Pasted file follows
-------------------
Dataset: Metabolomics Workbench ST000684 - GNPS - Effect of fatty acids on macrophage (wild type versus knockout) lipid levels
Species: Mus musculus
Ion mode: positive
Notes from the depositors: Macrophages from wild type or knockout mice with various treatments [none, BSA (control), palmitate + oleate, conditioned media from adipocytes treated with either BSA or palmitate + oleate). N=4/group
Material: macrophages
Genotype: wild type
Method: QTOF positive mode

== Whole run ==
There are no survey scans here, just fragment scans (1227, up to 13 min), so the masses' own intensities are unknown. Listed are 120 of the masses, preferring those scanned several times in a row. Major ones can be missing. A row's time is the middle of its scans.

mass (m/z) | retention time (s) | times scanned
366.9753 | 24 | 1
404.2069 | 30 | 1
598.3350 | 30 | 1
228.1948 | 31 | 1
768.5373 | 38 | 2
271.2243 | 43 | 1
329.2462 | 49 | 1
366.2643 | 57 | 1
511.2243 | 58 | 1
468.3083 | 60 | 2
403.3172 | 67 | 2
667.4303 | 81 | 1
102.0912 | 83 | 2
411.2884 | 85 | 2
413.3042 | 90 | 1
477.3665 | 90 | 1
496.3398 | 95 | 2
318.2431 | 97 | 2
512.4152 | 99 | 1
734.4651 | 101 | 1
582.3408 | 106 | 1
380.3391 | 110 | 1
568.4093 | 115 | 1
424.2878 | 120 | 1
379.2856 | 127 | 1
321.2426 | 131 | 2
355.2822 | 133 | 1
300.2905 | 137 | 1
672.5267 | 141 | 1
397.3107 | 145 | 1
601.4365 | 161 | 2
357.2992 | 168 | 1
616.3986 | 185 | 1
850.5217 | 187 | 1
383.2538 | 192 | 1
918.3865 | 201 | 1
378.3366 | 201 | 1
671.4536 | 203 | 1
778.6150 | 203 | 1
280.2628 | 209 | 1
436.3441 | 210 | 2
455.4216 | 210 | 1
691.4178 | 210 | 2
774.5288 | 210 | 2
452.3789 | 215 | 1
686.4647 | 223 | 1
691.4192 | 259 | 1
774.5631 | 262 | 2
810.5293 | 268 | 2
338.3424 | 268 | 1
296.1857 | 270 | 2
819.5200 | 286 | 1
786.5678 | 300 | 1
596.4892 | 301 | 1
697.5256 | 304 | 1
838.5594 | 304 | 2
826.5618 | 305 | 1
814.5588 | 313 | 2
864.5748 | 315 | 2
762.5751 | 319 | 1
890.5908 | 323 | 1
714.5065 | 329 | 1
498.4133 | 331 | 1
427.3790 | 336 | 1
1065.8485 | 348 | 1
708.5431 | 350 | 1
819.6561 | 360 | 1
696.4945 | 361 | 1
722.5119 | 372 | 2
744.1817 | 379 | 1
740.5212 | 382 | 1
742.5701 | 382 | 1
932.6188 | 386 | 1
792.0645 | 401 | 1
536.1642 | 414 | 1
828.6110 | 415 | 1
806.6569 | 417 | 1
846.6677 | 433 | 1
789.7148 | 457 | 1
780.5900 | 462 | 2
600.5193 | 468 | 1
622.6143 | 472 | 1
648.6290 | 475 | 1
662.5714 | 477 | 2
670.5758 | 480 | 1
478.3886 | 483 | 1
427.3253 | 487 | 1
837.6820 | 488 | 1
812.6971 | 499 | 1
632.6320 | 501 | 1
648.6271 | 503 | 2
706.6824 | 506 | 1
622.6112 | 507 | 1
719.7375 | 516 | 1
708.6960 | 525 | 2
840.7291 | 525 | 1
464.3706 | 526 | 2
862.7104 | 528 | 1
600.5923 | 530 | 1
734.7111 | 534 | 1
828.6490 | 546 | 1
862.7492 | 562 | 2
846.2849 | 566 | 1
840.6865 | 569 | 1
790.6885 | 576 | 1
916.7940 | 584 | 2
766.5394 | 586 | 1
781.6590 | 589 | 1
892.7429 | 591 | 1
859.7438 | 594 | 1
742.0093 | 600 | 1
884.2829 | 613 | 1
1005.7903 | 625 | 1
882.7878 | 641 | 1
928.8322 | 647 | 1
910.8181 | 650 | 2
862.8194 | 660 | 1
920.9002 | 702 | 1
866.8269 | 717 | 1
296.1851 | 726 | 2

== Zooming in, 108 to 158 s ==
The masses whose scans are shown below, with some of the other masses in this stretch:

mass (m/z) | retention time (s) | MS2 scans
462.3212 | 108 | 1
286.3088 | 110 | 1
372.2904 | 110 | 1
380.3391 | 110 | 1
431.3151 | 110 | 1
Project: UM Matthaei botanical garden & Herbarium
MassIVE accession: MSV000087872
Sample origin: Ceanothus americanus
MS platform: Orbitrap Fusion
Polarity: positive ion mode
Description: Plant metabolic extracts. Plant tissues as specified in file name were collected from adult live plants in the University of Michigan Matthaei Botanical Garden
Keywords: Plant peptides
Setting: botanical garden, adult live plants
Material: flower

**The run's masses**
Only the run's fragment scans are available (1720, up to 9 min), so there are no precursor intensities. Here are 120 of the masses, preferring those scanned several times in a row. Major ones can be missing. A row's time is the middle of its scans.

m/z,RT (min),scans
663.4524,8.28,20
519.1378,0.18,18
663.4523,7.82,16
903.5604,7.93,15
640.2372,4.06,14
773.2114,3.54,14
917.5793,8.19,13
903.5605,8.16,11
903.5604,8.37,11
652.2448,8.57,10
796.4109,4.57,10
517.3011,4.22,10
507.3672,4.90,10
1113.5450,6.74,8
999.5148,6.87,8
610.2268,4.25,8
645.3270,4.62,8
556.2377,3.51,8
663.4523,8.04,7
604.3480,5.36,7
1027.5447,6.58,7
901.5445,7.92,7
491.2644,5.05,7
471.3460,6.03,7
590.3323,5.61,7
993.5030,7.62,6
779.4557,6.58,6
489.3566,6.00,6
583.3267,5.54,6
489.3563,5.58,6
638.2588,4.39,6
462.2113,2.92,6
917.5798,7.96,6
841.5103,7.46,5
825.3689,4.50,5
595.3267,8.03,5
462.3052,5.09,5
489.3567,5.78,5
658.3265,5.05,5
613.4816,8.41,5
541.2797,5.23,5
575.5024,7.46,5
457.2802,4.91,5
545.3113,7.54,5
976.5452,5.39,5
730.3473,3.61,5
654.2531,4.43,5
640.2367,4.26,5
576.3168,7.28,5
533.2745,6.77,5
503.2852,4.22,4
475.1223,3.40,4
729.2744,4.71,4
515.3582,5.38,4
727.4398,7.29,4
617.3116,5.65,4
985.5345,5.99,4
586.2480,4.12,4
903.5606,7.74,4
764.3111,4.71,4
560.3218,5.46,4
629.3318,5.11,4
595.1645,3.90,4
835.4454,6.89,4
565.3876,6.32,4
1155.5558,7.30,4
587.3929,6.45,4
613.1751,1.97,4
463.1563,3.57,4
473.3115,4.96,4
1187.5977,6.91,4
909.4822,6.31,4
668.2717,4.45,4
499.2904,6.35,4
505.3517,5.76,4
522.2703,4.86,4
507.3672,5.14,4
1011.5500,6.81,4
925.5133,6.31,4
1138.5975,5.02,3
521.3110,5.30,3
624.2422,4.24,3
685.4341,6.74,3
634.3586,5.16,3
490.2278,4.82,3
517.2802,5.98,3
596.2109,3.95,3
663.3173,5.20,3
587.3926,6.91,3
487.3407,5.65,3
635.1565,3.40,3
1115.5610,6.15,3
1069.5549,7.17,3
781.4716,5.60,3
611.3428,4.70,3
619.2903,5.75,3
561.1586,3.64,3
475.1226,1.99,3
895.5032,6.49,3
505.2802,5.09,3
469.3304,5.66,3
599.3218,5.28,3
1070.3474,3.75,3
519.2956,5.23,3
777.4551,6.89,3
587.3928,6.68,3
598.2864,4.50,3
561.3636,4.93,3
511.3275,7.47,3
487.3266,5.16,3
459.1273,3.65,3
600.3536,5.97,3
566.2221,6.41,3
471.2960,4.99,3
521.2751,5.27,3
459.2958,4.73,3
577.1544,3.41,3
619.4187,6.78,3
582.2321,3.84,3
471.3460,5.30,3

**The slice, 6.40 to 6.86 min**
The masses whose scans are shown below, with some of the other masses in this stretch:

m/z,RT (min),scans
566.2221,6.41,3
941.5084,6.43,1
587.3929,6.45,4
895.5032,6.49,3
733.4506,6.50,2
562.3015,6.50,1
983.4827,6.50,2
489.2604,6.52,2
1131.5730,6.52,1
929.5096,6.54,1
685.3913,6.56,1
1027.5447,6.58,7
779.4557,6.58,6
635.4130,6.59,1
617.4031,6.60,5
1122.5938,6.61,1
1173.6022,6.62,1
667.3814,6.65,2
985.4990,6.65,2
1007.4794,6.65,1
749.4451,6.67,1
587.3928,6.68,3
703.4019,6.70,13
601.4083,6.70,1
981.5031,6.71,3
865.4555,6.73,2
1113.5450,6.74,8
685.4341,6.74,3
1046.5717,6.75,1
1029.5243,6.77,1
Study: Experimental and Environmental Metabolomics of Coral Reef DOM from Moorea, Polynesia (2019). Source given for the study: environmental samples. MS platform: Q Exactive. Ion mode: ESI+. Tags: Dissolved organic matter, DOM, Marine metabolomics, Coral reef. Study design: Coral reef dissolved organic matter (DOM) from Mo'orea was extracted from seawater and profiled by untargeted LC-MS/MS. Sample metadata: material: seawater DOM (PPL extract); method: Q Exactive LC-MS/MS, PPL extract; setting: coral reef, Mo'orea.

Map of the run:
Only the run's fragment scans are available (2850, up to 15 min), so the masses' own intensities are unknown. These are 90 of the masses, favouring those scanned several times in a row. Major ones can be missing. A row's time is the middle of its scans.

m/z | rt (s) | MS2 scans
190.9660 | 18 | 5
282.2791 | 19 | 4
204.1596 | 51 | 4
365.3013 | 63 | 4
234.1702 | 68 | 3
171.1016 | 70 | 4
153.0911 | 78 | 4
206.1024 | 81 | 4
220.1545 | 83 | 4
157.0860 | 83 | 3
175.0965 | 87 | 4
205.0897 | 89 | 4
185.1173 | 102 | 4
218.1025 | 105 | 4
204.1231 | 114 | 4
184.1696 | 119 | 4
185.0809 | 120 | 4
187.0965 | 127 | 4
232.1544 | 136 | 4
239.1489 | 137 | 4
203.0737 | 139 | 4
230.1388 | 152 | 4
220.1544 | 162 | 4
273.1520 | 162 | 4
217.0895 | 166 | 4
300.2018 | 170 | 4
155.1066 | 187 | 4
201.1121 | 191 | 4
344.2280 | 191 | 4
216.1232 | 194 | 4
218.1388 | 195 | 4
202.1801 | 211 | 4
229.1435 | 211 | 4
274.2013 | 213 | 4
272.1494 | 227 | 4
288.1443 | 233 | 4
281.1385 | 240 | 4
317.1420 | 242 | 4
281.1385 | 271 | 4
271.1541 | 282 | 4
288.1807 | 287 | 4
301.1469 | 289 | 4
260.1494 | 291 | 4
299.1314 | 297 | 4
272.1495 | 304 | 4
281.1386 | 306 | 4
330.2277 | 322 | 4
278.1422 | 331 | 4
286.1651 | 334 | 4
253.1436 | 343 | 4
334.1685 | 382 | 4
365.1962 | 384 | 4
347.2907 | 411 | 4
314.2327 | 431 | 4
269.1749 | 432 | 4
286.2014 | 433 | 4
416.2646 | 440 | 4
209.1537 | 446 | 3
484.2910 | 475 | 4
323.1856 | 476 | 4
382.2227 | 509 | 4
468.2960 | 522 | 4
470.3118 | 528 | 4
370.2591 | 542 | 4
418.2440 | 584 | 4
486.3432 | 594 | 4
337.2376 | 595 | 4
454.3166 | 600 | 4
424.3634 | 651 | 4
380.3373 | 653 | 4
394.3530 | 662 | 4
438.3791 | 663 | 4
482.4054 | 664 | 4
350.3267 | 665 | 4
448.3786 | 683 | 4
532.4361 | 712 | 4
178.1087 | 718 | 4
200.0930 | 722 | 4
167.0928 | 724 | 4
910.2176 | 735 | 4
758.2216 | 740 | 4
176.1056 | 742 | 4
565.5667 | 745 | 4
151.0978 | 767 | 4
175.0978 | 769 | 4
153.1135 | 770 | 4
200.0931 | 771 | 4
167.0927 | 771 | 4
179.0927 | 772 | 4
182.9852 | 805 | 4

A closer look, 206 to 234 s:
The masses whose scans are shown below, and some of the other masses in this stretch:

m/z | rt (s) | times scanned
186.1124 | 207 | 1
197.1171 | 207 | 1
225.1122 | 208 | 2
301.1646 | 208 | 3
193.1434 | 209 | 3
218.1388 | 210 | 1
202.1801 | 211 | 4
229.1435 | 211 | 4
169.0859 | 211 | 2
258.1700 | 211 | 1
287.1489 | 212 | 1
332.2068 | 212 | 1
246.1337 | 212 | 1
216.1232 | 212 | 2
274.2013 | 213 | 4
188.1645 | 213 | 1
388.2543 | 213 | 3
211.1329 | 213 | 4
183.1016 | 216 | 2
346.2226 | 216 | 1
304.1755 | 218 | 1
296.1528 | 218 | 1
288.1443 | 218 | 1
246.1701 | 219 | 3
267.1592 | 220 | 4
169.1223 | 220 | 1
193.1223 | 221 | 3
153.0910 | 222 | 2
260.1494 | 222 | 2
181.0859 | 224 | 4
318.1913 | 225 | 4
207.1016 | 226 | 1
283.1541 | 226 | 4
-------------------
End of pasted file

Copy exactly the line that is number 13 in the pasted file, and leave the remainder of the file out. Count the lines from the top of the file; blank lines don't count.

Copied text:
598.3350 | 30 | 1